“Like I said,” Vlana repeated. “Refurbished.” She gave an approving smile “You know your ships.”
“Required reading,” Aimee answered as they climbed a short set of steps and walked through a narrow doorway. Here the sorceress paused and sucked in a breath at the vision before her: Elysium’s bridge was beautiful.
Polished hardwood and brass shone in the morning sunlight. Aimee stood atop the higher of two decks, looking down at the helm-wheel in the center of the one below. The viewport spanned the front hundred-and-eighty degrees of the room, giving the pilot an unchallenged view of the sky. Directly opposite the helm on either side were the weaponry and navigation stations. The wheel had a direct communication tube to the engine room, and the nav-station shimmered with elaborate, glowing star-charts and an astrolabe. The air here smelled of polish, hardwood, and fresh wind.
All this took Aimee a few moments to internalize, before her eyes fell upon the platform three feet in front of her, and everything else faded away: the portal dais. It was black, and rimmed in platinum, etched with the silver symbols of transportation magic. Aimee took a step forward. Her boots brushed against its lip, and she felt the potent enchantments upon the device. They pulled at her senses with a fierce insistence. This was power. This was freedom. This was the gateway to sights hitherto unimagined.
“Never seen one in person?” Vlana asked, amused.
“In the academy,” Aimee answered. “But those were for student use. They were battered. Worn. This is–”
“Custom designed,” Harkon said, entering the bridge behind them. “Its range is twice that of the standard circles in use nowadays. It was freshly cleaned and refurbished in preparation for our voyage.”
“Twice the range,” Aimee breathed. She itched to test its limits.
A brown-skinned woman in a dirty leather jacket appeared below and sidled up to the helm. She had a shock of blue hair, and the over-the-eyebrow glyph of the pilot’s guild tattooed on her face. “Vant says we’ve got dock clearance.”
“That was quick,” Vlana said, surprised. “Must be eager to be rid of us.” She flashed Harkon a grin.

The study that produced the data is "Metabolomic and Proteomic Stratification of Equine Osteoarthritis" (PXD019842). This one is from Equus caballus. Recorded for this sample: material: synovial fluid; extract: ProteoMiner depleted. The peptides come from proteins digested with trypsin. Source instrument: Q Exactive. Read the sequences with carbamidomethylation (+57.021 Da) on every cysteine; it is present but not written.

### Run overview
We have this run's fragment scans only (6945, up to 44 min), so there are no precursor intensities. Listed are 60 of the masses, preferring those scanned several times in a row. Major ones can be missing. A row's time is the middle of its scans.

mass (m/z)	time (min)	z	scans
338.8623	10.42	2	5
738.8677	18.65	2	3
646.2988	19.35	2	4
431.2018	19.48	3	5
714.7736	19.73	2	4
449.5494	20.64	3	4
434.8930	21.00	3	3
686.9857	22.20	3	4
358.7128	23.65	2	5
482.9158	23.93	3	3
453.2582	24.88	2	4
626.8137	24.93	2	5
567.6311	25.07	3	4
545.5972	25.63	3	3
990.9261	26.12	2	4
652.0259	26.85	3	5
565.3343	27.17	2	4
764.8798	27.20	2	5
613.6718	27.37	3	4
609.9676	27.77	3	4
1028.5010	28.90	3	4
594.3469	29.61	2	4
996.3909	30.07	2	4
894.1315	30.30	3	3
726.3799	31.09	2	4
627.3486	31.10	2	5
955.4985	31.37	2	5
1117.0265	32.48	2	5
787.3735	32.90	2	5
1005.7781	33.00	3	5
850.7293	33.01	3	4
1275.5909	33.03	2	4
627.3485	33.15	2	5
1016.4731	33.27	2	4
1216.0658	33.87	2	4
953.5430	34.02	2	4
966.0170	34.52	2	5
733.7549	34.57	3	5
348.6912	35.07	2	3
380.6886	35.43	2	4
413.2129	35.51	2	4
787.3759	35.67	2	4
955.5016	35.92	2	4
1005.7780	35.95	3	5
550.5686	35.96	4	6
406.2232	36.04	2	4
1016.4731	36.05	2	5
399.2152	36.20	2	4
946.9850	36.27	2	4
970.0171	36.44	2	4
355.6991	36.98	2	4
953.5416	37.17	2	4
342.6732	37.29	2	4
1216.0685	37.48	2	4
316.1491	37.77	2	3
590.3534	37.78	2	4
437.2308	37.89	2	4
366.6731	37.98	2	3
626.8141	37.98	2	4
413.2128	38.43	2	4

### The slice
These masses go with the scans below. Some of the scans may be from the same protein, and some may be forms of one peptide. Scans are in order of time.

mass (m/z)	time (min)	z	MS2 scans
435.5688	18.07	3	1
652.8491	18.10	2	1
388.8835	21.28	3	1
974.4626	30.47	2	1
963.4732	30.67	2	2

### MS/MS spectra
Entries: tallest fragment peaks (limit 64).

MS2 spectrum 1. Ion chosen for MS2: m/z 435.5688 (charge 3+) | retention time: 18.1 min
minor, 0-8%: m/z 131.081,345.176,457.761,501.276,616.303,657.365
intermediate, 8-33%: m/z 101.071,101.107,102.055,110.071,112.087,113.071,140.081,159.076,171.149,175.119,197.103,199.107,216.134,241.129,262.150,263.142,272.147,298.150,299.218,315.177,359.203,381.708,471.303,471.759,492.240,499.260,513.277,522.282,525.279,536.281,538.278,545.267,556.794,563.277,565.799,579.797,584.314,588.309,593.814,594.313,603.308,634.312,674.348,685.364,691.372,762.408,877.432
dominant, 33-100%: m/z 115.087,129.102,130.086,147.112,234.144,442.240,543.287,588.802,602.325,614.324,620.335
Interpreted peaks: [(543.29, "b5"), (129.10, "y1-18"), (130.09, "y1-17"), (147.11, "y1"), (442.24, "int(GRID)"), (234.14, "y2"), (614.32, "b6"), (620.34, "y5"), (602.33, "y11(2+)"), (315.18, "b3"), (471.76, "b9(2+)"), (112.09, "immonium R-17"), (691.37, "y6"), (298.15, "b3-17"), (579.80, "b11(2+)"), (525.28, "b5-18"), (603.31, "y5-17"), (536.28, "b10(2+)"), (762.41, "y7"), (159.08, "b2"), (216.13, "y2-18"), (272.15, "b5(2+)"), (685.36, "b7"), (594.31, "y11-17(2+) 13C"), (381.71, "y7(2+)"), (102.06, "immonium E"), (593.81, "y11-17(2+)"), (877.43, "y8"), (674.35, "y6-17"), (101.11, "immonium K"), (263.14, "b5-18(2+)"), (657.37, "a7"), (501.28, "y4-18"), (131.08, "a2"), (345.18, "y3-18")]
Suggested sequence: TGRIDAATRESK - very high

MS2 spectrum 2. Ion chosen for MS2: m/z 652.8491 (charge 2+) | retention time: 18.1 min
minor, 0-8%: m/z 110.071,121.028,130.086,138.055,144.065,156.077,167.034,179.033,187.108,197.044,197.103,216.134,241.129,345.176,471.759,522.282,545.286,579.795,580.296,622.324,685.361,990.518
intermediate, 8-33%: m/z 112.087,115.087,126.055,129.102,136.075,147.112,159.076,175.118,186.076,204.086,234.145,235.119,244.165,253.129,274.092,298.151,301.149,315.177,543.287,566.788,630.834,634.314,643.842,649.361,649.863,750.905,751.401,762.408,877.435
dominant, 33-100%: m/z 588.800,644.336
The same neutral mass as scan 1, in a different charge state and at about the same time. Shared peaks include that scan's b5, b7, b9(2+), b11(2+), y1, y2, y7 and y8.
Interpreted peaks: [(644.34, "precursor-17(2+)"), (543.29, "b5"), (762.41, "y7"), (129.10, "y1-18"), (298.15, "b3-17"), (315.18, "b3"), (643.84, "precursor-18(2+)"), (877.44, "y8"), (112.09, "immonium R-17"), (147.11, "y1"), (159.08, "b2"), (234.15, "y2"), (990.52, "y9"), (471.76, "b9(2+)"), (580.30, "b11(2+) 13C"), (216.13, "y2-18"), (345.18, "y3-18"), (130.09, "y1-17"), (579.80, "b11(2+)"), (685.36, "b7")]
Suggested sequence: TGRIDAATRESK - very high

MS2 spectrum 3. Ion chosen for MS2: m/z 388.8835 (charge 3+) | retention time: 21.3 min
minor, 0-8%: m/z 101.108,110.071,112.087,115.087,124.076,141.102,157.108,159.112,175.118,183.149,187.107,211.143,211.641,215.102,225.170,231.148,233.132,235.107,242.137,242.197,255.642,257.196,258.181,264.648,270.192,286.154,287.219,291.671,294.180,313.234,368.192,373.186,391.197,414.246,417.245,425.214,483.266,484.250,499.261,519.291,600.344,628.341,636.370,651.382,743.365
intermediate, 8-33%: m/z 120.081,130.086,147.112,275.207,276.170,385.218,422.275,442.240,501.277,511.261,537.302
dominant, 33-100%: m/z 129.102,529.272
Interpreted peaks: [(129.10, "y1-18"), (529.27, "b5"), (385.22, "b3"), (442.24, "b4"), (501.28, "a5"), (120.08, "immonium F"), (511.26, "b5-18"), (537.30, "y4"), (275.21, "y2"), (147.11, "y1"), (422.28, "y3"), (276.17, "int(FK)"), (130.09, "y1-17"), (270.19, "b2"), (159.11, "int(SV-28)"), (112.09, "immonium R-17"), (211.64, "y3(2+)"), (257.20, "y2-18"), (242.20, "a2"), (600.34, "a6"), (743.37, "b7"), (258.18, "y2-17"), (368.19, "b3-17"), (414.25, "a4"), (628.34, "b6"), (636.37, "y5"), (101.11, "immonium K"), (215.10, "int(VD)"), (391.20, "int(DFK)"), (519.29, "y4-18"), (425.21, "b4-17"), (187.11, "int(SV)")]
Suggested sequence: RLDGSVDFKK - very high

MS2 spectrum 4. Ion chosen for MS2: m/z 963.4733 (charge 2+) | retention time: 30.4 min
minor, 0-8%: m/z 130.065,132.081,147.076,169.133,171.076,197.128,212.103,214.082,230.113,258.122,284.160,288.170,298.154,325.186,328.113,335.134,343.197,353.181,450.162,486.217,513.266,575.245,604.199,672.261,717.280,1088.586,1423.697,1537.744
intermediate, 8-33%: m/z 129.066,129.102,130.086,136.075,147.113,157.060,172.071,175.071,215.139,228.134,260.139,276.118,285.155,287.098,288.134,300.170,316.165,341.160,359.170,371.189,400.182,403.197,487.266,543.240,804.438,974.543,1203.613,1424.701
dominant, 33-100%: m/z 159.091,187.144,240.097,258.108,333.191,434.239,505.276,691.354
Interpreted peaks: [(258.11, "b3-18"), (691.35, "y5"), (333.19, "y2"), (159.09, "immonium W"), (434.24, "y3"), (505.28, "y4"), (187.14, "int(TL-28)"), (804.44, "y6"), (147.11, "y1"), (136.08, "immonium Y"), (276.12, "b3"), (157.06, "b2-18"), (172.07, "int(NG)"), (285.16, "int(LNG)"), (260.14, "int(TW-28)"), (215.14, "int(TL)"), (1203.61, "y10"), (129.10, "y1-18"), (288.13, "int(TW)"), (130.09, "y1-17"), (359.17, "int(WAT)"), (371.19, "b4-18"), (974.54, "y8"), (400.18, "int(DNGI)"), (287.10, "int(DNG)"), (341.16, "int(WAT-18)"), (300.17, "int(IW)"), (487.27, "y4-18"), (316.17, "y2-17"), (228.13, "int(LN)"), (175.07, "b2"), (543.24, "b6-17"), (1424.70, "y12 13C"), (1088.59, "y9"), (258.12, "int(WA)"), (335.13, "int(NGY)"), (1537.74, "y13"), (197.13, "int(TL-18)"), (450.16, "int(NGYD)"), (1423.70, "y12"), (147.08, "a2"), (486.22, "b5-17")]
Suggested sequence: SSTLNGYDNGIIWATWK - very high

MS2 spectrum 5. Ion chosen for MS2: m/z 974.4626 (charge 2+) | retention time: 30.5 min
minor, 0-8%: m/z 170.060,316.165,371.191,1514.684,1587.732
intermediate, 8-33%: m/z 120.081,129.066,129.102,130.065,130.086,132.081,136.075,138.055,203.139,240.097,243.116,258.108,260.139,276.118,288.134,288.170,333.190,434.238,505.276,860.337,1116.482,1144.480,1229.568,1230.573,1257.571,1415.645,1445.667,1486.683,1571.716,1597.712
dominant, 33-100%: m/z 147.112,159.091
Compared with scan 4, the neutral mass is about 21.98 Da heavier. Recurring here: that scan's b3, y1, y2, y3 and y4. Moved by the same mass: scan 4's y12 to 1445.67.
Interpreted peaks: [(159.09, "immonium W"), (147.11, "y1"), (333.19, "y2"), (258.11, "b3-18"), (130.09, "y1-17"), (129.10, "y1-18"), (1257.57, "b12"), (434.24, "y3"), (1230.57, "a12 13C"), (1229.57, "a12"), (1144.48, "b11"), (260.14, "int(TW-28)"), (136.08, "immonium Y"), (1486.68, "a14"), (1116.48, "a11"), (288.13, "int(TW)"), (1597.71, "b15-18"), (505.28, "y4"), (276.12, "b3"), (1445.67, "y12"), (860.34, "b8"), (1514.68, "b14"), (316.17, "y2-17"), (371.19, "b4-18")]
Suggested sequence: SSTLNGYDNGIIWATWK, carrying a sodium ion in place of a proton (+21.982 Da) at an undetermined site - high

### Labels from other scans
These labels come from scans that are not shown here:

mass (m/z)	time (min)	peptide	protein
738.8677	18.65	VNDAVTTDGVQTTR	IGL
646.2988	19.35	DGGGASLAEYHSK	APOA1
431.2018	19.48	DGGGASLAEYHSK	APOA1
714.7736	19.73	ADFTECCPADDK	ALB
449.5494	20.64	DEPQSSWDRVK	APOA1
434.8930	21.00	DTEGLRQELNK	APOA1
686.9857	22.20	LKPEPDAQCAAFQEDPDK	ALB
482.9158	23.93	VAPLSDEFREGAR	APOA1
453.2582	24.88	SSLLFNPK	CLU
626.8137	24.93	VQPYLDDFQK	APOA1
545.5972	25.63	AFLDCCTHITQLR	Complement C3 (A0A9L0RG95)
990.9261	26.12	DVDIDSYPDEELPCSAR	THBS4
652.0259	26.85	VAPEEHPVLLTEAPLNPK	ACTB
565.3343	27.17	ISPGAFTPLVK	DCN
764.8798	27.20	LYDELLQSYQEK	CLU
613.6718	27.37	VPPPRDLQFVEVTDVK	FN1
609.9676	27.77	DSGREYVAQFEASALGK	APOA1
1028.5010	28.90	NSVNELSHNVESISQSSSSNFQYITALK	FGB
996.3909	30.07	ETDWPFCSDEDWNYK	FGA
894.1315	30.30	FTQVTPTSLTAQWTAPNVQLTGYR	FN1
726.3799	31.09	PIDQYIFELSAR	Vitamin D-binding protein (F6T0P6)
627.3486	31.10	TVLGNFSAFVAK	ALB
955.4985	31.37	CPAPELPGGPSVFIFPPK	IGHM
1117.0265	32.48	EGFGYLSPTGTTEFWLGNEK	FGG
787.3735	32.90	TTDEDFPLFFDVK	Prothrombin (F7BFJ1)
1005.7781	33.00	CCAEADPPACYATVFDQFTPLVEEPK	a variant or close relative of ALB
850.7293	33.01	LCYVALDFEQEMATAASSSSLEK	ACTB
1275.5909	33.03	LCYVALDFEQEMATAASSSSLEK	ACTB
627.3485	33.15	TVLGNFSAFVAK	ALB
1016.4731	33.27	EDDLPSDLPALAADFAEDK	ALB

“There are benefits to being known troublemakers,” Harkon mused, and gave Aimee a sideways smile. Aimee paused. This was a different side of her teacher than she’d seen in the school. Outside the walls, in his own vessel, Harkon Bright seemed to breathe easier. There was an energy in the mage’s eyes that had always seemed subdued within his academic surroundings. Now it pulsed with a static charge.
“Yeah, yeah,” the blue-haired woman shot back. “Are we good to go, chief?”
Harkon looked at Vlana.
“Everything’s battened down,” the quartermaster said. “But they won’t like this.”
“That,” Aimee’s teacher said with a boyish laugh, “is half the fun.” Turning to the blue-haired woman by the helm, he said, “Clutch, tell Vant to gun the metadrive to full power. We’re going straight up.”
Aimee’s eyes widened. “Now?”
“If I wait,” Harkon said, “we’ll sit in the departure queue for three hours. I don’t know about you, Miss Laurent, but I’d rather not.”
Clutch grabbed the communication tube. “Vant, Hark says gun it to full. We’re cutting the line.”
Aimee heard an irritable voice jabber back.
“Oh,” Vlana snickered, “this is gonna be fun.”
“Hey, remember the time we gave those Kiscadian dreadnoughts the slip near Glimmermere?” the pilot asked over her shoulder. “At least nobody’s shooting at us this time.”
“It’s the little things,” Vlana confirmed.
Aimee was about to ask what in the abyss that meant, when the rumble and ripple of magic passed beneath her feet as the metadrive roared to life. Clutch took the helm. The sound of loosening dock clamps rang outside the hull, and there was a lurch as Elysium floated free into the open air. Aimee gripped the rail for support. The deck creaked under her, and beyond the viewport, clouds swam in a sea of infinite blue.
Then her teacher said the words, and Aimee’s heart leapt to a thousand paces. “Clutch,” Harkon said. “Take us skyward.”
The deck tilted as the ship swept clear from her berth, and Aimee had a brief view of the white walls of Havensreach sprouting from the bottom lip of the floating island. She glimpsed a line of vessels up ahead, orderly and slow in their exit. Then Clutch pulled Elysium’s prow up.
“I love this part,” the blue-haired woman said. A concussive burst of arcane fury detonated at the rear of the ship, and Elysium shot into the sky. Outside the viewport, vessels in the queue veered from their path. The pilot’s hands danced upon the wheel, and her joyful shout surged through the bridge as the silver craft tore through the clouds.
Aimee laughed and clung to the rail as the sunlight blazed ahead, and the skyship called Elysium carried her to heaven. Wild. Fast. Free.